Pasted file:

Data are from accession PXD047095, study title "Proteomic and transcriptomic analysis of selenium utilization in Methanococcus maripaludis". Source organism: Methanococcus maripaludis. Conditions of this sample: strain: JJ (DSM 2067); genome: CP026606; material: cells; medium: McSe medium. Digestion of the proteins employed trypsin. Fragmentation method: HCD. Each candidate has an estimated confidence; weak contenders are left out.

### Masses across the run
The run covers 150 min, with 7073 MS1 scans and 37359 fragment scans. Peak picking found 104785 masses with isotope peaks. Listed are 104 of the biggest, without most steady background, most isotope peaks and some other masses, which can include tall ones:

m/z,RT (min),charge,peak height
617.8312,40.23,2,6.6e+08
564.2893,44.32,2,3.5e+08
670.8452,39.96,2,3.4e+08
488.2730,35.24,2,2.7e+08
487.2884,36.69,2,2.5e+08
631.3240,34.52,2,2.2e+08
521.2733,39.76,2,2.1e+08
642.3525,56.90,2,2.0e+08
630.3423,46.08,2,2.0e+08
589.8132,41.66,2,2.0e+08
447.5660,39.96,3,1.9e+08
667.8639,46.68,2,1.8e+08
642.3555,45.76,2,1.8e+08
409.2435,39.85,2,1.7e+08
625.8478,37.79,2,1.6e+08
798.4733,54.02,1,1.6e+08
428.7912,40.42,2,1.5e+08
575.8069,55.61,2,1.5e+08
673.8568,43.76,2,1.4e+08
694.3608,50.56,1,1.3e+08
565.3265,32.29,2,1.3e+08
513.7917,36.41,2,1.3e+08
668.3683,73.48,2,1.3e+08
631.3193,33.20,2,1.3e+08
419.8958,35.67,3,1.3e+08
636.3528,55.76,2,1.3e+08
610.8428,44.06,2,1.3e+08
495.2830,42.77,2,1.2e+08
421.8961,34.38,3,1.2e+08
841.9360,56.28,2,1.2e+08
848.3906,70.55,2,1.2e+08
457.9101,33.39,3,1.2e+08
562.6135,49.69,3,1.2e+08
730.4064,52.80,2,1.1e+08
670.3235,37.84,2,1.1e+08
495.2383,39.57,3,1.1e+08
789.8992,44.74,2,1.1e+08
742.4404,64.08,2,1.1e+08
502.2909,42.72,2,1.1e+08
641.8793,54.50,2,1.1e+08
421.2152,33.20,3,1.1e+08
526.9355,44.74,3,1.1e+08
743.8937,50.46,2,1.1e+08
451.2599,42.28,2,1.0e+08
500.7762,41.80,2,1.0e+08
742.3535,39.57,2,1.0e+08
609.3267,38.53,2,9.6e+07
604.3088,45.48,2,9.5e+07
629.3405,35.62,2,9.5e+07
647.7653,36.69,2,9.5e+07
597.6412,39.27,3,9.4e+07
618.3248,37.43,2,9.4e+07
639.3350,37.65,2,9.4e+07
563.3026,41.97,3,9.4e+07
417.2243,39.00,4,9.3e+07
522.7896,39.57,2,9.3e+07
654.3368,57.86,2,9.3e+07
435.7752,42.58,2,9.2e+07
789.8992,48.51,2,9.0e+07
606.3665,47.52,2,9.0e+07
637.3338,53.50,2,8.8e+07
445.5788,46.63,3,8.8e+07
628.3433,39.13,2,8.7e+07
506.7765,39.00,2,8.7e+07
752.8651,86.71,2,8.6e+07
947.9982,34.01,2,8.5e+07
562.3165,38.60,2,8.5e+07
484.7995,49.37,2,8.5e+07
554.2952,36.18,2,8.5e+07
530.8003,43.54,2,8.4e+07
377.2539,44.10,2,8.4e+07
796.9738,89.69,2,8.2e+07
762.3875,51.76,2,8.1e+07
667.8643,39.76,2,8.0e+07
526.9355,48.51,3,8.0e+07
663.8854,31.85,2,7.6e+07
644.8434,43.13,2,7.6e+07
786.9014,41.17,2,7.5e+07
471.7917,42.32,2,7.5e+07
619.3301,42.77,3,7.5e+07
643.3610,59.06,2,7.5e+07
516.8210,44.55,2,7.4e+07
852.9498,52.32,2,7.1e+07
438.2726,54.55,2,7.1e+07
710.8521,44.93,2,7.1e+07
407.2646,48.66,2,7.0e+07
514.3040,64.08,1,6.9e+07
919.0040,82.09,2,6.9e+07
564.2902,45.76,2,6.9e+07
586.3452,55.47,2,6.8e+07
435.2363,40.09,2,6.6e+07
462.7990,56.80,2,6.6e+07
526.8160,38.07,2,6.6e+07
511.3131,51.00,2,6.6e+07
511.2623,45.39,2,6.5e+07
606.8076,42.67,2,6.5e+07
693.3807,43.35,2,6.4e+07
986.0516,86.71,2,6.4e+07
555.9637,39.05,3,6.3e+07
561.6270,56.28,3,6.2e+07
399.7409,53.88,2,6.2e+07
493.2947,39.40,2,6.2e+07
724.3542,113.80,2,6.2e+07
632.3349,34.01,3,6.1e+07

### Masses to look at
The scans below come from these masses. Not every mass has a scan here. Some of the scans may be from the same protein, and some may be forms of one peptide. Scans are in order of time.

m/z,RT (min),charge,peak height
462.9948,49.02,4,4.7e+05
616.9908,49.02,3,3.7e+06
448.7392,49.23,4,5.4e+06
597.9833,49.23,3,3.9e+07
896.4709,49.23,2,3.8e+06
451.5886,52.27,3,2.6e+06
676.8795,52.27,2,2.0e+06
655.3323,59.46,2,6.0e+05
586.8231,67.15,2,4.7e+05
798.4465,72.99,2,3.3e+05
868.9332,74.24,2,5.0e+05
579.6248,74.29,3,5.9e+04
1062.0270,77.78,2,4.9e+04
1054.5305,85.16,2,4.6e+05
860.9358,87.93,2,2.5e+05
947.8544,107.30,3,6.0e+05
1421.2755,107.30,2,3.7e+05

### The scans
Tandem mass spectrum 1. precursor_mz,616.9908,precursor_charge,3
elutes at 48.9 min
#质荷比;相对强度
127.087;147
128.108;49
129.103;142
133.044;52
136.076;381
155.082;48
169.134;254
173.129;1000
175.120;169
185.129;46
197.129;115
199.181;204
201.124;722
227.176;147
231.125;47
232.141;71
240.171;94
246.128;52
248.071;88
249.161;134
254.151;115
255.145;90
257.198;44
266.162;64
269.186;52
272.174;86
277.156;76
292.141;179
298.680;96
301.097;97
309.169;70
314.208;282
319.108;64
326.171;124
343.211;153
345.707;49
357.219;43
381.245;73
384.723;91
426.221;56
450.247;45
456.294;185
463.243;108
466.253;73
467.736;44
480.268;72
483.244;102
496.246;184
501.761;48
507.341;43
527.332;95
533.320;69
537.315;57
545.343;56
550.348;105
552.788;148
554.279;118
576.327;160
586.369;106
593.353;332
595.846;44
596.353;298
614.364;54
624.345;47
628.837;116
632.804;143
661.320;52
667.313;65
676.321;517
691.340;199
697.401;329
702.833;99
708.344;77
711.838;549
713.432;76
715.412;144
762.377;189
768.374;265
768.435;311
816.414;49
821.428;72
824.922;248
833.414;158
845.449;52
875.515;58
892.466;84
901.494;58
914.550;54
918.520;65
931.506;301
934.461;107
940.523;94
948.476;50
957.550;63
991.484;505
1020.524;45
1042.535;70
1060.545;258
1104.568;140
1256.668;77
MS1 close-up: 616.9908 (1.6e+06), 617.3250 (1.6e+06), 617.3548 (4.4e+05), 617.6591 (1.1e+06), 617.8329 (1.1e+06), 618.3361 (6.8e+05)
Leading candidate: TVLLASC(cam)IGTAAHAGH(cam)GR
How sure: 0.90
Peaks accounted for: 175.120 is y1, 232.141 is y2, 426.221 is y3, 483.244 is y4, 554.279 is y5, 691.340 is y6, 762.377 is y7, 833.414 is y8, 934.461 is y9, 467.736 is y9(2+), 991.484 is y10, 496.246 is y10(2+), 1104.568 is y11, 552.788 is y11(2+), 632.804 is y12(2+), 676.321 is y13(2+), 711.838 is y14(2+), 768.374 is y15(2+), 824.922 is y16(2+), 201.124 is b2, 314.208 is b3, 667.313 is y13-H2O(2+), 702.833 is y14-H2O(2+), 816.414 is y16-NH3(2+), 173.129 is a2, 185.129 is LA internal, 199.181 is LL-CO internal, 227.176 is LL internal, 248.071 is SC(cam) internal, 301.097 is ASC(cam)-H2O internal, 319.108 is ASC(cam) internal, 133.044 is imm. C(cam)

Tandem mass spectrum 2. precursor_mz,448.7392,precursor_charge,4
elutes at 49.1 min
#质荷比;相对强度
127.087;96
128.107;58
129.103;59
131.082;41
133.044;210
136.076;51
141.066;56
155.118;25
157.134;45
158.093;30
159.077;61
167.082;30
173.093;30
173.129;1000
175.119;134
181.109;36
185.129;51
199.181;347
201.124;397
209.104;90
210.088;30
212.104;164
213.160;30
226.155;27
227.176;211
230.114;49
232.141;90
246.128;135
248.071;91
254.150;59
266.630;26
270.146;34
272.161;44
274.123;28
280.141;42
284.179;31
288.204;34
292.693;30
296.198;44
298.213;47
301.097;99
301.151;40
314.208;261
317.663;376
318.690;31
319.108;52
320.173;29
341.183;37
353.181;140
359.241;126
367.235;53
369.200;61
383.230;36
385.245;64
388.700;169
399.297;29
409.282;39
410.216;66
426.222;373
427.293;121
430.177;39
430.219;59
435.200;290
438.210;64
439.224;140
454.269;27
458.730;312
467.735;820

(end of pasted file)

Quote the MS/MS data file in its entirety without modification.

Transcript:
Data are from accession PXD047095, study title "Proteomic and transcriptomic analysis of selenium utilization in Methanococcus maripaludis". Source organism: Methanococcus maripaludis. Conditions of this sample: strain: JJ (DSM 2067); genome: CP026606; material: cells; medium: McSe medium. Digestion of the proteins employed trypsin. Fragmentation method: HCD. Each candidate has an estimated confidence; weak contenders are left out.

### Masses across the run
The run covers 150 min, with 7073 MS1 scans and 37359 fragment scans. Peak picking found 104785 masses with isotope peaks. Listed are 104 of the biggest, without most steady background, most isotope peaks and some other masses, which can include tall ones:

m/z,RT (min),charge,peak height
617.8312,40.23,2,6.6e+08
564.2893,44.32,2,3.5e+08
670.8452,39.96,2,3.4e+08
488.2730,35.24,2,2.7e+08
487.2884,36.69,2,2.5e+08
631.3240,34.52,2,2.2e+08
521.2733,39.76,2,2.1e+08
642.3525,56.90,2,2.0e+08
630.3423,46.08,2,2.0e+08
589.8132,41.66,2,2.0e+08
447.5660,39.96,3,1.9e+08
667.8639,46.68,2,1.8e+08
642.3555,45.76,2,1.8e+08
409.2435,39.85,2,1.7e+08
625.8478,37.79,2,1.6e+08
798.4733,54.02,1,1.6e+08
428.7912,40.42,2,1.5e+08
575.8069,55.61,2,1.5e+08
673.8568,43.76,2,1.4e+08
694.3608,50.56,1,1.3e+08
565.3265,32.29,2,1.3e+08
513.7917,36.41,2,1.3e+08
668.3683,73.48,2,1.3e+08
631.3193,33.20,2,1.3e+08
419.8958,35.67,3,1.3e+08
636.3528,55.76,2,1.3e+08
610.8428,44.06,2,1.3e+08
495.2830,42.77,2,1.2e+08
421.8961,34.38,3,1.2e+08
841.9360,56.28,2,1.2e+08
848.3906,70.55,2,1.2e+08
457.9101,33.39,3,1.2e+08
562.6135,49.69,3,1.2e+08
730.4064,52.80,2,1.1e+08
670.3235,37.84,2,1.1e+08
495.2383,39.57,3,1.1e+08
789.8992,44.74,2,1.1e+08
742.4404,64.08,2,1.1e+08
502.2909,42.72,2,1.1e+08
641.8793,54.50,2,1.1e+08
421.2152,33.20,3,1.1e+08
526.9355,44.74,3,1.1e+08
743.8937,50.46,2,1.1e+08
451.2599,42.28,2,1.0e+08
500.7762,41.80,2,1.0e+08
742.3535,39.57,2,1.0e+08
609.3267,38.53,2,9.6e+07
604.3088,45.48,2,9.5e+07
629.3405,35.62,2,9.5e+07
647.7653,36.69,2,9.5e+07
597.6412,39.27,3,9.4e+07
618.3248,37.43,2,9.4e+07
639.3350,37.65,2,9.4e+07
563.3026,41.97,3,9.4e+07
417.2243,39.00,4,9.3e+07
522.7896,39.57,2,9.3e+07
654.3368,57.86,2,9.3e+07
435.7752,42.58,2,9.2e+07
789.8992,48.51,2,9.0e+07
606.3665,47.52,2,9.0e+07
637.3338,53.50,2,8.8e+07
445.5788,46.63,3,8.8e+07
628.3433,39.13,2,8.7e+07
506.7765,39.00,2,8.7e+07
752.8651,86.71,2,8.6e+07
947.9982,34.01,2,8.5e+07
562.3165,38.60,2,8.5e+07
484.7995,49.37,2,8.5e+07
554.2952,36.18,2,8.5e+07
530.8003,43.54,2,8.4e+07
377.2539,44.10,2,8.4e+07
796.9738,89.69,2,8.2e+07
762.3875,51.76,2,8.1e+07
667.8643,39.76,2,8.0e+07
526.9355,48.51,3,8.0e+07
663.8854,31.85,2,7.6e+07
644.8434,43.13,2,7.6e+07
786.9014,41.17,2,7.5e+07
471.7917,42.32,2,7.5e+07
619.3301,42.77,3,7.5e+07
643.3610,59.06,2,7.5e+07
516.8210,44.55,2,7.4e+07
852.9498,52.32,2,7.1e+07
438.2726,54.55,2,7.1e+07
710.8521,44.93,2,7.1e+07
407.2646,48.66,2,7.0e+07
514.3040,64.08,1,6.9e+07
919.0040,82.09,2,6.9e+07
564.2902,45.76,2,6.9e+07
586.3452,55.47,2,6.8e+07
435.2363,40.09,2,6.6e+07
462.7990,56.80,2,6.6e+07
526.8160,38.07,2,6.6e+07
511.3131,51.00,2,6.6e+07
511.2623,45.39,2,6.5e+07
606.8076,42.67,2,6.5e+07
693.3807,43.35,2,6.4e+07
986.0516,86.71,2,6.4e+07
555.9637,39.05,3,6.3e+07
561.6270,56.28,3,6.2e+07
399.7409,53.88,2,6.2e+07
493.2947,39.40,2,6.2e+07
724.3542,113.80,2,6.2e+07
632.3349,34.01,3,6.1e+07

### Masses to look at
The scans below come from these masses. Not every mass has a scan here. Some of the scans may be from the same protein, and some may be forms of one peptide. Scans are in order of time.

m/z,RT (min),charge,peak height
462.9948,49.02,4,4.7e+05
616.9908,49.02,3,3.7e+06
448.7392,49.23,4,5.4e+06
597.9833,49.23,3,3.9e+07
896.4709,49.23,2,3.8e+06
451.5886,52.27,3,2.6e+06
676.8795,52.27,2,2.0e+06
655.3323,59.46,2,6.0e+05
586.8231,67.15,2,4.7e+05
798.4465,72.99,2,3.3e+05
868.9332,74.24,2,5.0e+05
579.6248,74.29,3,5.9e+04
1062.0270,77.78,2,4.9e+04
1054.5305,85.16,2,4.6e+05
860.9358,87.93,2,2.5e+05
947.8544,107.30,3,6.0e+05
1421.2755,107.30,2,3.7e+05

### The scans
Tandem mass spectrum 1. precursor_mz,616.9908,precursor_charge,3
elutes at 48.9 min
#质荷比;相对强度
127.087;147
128.108;49
129.103;142
133.044;52
136.076;381
155.082;48
169.134;254
173.129;1000
175.120;169
185.129;46
197.129;115
199.181;204
201.124;722
227.176;147
231.125;47
232.141;71
240.171;94
246.128;52
248.071;88
249.161;134
254.151;115
255.145;90
257.198;44
266.162;64
269.186;52
272.174;86
277.156;76
292.141;179
298.680;96
301.097;97
309.169;70
314.208;282
319.108;64
326.171;124
343.211;153
345.707;49
357.219;43
381.245;73
384.723;91
426.221;56
450.247;45
456.294;185
463.243;108
466.253;73
467.736;44
480.268;72
483.244;102
496.246;184
501.761;48
507.341;43
527.332;95
533.320;69
537.315;57
545.343;56
550.348;105
552.788;148
554.279;118
576.327;160
586.369;106
593.353;332
595.846;44
596.353;298
614.364;54
624.345;47
628.837;116
632.804;143
661.320;52
667.313;65
676.321;517
691.340;199
697.401;329
702.833;99
708.344;77
711.838;549
713.432;76
715.412;144
762.377;189
768.374;265
768.435;311
816.414;49
821.428;72
824.922;248
833.414;158
845.449;52
875.515;58
892.466;84
901.494;58
914.550;54
918.520;65
931.506;301
934.461;107
940.523;94
948.476;50
957.550;63
991.484;505
1020.524;45
1042.535;70
1060.545;258
1104.568;140
1256.668;77
MS1 close-up: 616.9908 (1.6e+06), 617.3250 (1.6e+06), 617.3548 (4.4e+05), 617.6591 (1.1e+06), 617.8329 (1.1e+06), 618.3361 (6.8e+05)
Leading candidate: TVLLASC(cam)IGTAAHAGH(cam)GR
How sure: 0.90
Peaks accounted for: 175.120 is y1, 232.141 is y2, 426.221 is y3, 483.244 is y4, 554.279 is y5, 691.340 is y6, 762.377 is y7, 833.414 is y8, 934.461 is y9, 467.736 is y9(2+), 991.484 is y10, 496.246 is y10(2+), 1104.568 is y11, 552.788 is y11(2+), 632.804 is y12(2+), 676.321 is y13(2+), 711.838 is y14(2+), 768.374 is y15(2+), 824.922 is y16(2+), 201.124 is b2, 314.208 is b3, 667.313 is y13-H2O(2+), 702.833 is y14-H2O(2+), 816.414 is y16-NH3(2+), 173.129 is a2, 185.129 is LA internal, 199.181 is LL-CO internal, 227.176 is LL internal, 248.071 is SC(cam) internal, 301.097 is ASC(cam)-H2O internal, 319.108 is ASC(cam) internal, 133.044 is imm. C(cam)

Tandem mass spectrum 2. precursor_mz,448.7392,precursor_charge,4
elutes at 49.1 min
#质荷比;相对强度
127.087;96
128.107;58
129.103;59
131.082;41
133.044;210
136.076;51
141.066;56
155.118;25
157.134;45
158.093;30
159.077;61
167.082;30
173.093;30
173.129;1000
175.119;134
181.109;36
185.129;51
199.181;347
201.124;397
209.104;90
210.088;30
212.104;164
213.160;30
226.155;27
227.176;211
230.114;49
232.141;90
246.128;135
248.071;91
254.150;59
266.630;26
270.146;34
272.161;44
274.123;28
280.141;42
284.179;31
288.204;34
292.693;30
296.198;44
298.213;47
301.097;99
301.151;40
314.208;261
317.663;376
318.690;31
319.108;52
320.173;29
341.183;37
353.181;140
359.241;126
367.235;53
369.200;61
383.230;36
385.245;64
388.700;169
399.297;29
409.282;39
410.216;66
426.222;373
427.293;121
430.177;39
430.219;59
435.200;290
438.210;64
439.224;140
454.269;27
458.730;312
467.735;820